Geoffrey Farmer, ‘Halftone Head-Holes with Hubristic Helmets’, 2013, Casey Kaplan
Geoffrey Farmer, ‘Halftone Head-Holes with Hubristic Helmets’, 2013, Casey Kaplan
Geoffrey Farmer, ‘Halftone Head-Holes with Hubristic Helmets’, 2013, Casey Kaplan
Geoffrey Farmer, ‘Halftone Head-Holes with Hubristic Helmets’, 2013, Casey Kaplan
Geoffrey Farmer, ‘Halftone Head-Holes with Hubristic Helmets’, 2013, Casey Kaplan
Geoffrey Farmer, ‘Halftone Head-Holes with Hubristic Helmets’, 2013, Casey Kaplan

About Geoffrey Farmer

Working in various combinations of sculpture, photography, and installation, Geoffrey Farmer explores themes of transformation and change in process-oriented works that alter over the course of their exhibitions. For example, in his 2005 work A Pale Fire, items in the collection were burned throughout the run of the exhibition with prints made from the resulting ash. Farmer’s particular use of photomontage has resulted in a signature style that renders the two-dimensional medium into a three-dimensional sculpture employing such materials as coat hangers. Using cut-out images from a Reader’s Digest edition from the 1970s entitled The Last Two Million Years—presenting a description of the evolution of the earth leading up to the appearance of ‘Homo sapiens’—Farmer created an ambitious and complex installation of the same name, constructing miniature mixed-media figurines arranged in a tableaux displayed on plinths of varying heights.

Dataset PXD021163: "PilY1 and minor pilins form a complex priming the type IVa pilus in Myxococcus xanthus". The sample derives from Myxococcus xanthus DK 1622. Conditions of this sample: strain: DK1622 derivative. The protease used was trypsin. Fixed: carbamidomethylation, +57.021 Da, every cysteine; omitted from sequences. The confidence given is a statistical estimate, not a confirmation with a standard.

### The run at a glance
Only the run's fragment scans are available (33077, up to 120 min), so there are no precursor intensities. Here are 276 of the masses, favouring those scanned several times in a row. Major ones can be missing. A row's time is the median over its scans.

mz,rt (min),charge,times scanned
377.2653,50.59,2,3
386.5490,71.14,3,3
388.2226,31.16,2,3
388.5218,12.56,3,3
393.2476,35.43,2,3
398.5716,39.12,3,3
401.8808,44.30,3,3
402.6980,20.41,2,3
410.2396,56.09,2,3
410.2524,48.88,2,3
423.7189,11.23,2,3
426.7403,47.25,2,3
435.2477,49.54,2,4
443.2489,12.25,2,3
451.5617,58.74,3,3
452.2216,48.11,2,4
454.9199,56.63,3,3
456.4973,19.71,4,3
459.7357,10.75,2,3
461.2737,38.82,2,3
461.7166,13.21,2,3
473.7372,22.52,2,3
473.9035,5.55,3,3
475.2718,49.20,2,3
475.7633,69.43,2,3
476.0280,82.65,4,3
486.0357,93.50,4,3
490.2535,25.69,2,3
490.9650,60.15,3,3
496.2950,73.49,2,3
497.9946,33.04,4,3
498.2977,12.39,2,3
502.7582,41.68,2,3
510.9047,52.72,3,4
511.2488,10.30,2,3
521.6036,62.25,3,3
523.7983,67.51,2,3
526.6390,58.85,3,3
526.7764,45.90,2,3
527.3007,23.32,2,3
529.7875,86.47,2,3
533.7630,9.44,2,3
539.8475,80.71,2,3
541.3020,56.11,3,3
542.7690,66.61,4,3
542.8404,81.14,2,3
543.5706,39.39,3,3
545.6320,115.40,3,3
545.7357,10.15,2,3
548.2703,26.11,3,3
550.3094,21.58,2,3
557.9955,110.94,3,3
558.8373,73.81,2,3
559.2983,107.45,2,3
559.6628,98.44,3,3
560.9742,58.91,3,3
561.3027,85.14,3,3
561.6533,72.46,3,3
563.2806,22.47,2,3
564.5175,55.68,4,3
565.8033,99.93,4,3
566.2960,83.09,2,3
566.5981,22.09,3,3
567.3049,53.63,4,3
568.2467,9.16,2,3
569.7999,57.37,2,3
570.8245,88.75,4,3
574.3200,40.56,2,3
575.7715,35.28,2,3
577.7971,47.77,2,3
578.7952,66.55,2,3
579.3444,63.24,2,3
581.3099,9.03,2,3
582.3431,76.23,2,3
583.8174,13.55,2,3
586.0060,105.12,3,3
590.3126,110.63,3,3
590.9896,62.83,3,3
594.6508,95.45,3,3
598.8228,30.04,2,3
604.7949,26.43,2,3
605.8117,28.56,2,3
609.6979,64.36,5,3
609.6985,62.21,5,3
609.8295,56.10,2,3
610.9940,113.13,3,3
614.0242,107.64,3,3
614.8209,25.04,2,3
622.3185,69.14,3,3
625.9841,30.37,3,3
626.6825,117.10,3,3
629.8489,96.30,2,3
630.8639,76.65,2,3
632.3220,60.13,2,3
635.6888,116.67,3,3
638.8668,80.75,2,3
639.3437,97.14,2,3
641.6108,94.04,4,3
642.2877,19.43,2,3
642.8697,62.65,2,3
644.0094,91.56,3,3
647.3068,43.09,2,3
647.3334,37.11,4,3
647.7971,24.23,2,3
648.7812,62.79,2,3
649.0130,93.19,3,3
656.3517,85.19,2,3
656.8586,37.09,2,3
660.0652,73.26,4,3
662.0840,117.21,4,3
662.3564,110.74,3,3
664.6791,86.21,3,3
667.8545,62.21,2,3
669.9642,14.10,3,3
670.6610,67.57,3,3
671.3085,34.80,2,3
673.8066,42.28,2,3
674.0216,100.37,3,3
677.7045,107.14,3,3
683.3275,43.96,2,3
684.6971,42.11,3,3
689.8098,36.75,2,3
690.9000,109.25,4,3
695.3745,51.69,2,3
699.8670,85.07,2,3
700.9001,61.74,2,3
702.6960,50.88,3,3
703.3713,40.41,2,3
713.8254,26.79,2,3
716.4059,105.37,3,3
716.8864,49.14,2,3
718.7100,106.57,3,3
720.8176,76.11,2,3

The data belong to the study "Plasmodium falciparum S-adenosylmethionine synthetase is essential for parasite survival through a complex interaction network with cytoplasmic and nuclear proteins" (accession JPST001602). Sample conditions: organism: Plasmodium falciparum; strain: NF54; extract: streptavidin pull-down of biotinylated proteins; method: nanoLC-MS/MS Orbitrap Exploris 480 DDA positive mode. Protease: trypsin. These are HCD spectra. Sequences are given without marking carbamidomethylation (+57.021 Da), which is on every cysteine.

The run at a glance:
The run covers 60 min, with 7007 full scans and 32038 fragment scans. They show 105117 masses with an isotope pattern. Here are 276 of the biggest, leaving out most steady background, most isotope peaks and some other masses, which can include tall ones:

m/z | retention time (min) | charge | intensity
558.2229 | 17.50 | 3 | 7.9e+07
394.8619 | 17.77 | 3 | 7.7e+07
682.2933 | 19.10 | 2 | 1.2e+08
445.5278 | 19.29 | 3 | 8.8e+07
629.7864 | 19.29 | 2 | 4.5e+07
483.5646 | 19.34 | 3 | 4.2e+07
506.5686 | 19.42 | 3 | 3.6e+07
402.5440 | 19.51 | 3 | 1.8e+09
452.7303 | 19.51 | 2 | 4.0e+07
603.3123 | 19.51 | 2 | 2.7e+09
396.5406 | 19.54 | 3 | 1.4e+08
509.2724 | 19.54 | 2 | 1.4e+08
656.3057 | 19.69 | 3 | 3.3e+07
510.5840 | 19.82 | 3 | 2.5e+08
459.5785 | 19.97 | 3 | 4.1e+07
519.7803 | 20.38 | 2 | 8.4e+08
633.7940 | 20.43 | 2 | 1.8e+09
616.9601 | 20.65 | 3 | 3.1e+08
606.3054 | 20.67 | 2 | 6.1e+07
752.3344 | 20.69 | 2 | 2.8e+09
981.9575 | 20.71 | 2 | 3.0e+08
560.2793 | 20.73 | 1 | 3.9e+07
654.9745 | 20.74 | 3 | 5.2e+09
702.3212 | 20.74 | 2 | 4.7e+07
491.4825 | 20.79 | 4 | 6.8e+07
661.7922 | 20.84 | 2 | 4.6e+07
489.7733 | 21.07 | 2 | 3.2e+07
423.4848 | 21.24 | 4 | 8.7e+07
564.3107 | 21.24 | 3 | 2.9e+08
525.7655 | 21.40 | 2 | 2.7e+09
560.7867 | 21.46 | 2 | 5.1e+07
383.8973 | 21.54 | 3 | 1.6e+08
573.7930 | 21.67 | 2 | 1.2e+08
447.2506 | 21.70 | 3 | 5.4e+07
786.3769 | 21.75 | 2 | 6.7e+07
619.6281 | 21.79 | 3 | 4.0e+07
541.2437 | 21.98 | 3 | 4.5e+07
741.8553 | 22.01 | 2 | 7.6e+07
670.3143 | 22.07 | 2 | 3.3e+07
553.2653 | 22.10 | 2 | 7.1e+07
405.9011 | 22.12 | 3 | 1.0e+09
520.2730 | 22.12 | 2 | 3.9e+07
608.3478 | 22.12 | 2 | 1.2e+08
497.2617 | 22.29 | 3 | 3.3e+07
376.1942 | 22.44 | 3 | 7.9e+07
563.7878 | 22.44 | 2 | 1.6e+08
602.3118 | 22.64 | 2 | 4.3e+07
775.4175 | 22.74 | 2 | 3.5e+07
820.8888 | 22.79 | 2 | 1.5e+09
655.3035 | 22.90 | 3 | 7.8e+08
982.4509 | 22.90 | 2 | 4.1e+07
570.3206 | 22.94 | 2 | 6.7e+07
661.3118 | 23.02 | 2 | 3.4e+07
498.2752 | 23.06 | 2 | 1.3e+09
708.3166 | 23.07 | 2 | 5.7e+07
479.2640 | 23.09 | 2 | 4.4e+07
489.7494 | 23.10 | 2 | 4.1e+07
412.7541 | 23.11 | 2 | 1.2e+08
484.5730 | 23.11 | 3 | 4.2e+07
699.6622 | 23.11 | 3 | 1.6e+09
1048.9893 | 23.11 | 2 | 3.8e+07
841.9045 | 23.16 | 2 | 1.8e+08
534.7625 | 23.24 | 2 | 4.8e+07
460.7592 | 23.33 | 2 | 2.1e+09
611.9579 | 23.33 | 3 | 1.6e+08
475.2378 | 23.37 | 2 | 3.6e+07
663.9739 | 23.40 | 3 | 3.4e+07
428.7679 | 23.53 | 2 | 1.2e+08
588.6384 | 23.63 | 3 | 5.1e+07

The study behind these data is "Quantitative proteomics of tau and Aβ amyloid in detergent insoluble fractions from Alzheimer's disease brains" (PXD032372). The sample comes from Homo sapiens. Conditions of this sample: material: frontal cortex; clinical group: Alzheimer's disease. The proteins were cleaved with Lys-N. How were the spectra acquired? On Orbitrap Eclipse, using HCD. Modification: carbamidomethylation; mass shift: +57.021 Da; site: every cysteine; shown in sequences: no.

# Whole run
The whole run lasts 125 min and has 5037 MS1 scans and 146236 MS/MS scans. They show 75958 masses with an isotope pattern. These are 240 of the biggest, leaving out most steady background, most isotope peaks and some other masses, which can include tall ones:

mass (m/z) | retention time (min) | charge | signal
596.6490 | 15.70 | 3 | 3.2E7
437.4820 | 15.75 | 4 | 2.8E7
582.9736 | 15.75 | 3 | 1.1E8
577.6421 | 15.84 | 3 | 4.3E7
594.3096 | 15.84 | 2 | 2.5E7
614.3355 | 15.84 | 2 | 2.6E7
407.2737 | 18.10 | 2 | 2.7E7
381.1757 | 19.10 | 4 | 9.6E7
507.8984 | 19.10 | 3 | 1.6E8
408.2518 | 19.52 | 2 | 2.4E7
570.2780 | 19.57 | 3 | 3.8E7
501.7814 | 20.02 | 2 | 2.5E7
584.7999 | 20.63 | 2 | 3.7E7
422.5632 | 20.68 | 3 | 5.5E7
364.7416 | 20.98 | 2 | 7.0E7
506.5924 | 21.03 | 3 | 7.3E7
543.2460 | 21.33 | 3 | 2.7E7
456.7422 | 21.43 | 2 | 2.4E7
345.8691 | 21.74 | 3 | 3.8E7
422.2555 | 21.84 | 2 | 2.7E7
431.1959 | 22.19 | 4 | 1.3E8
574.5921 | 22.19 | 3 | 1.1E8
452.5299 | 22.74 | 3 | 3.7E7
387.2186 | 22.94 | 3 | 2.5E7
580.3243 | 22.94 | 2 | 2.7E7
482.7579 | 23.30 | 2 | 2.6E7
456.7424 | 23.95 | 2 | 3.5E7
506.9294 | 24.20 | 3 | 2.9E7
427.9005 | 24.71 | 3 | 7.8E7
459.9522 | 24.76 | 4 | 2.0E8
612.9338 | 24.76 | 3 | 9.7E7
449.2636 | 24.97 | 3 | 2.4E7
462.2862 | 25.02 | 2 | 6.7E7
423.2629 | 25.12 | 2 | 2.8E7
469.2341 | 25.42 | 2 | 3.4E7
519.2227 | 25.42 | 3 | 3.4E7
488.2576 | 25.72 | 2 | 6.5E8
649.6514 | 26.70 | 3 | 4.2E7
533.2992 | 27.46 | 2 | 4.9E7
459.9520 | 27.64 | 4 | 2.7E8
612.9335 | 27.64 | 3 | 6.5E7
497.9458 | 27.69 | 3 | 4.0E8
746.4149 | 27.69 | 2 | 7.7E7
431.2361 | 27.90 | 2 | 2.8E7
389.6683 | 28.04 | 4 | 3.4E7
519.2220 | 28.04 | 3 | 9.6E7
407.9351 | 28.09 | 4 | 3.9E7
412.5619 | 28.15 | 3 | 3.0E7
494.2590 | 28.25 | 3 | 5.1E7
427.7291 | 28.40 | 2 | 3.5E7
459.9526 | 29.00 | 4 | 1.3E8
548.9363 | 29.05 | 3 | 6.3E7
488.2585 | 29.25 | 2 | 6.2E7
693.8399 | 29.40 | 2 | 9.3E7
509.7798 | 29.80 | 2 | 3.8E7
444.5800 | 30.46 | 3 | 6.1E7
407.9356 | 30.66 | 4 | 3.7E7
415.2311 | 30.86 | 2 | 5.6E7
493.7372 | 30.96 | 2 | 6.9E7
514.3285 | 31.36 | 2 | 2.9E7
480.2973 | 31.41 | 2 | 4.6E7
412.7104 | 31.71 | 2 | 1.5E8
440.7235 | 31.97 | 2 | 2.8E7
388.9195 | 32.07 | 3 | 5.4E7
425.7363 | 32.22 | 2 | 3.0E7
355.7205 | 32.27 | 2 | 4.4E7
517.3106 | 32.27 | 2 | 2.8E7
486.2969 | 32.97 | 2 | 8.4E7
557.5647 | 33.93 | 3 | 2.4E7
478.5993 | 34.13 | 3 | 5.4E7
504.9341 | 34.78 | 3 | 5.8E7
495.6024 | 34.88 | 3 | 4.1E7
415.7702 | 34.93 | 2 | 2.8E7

Canadian, b. 1967, Eagle Island, Canada, based in Vancouver, British Columbia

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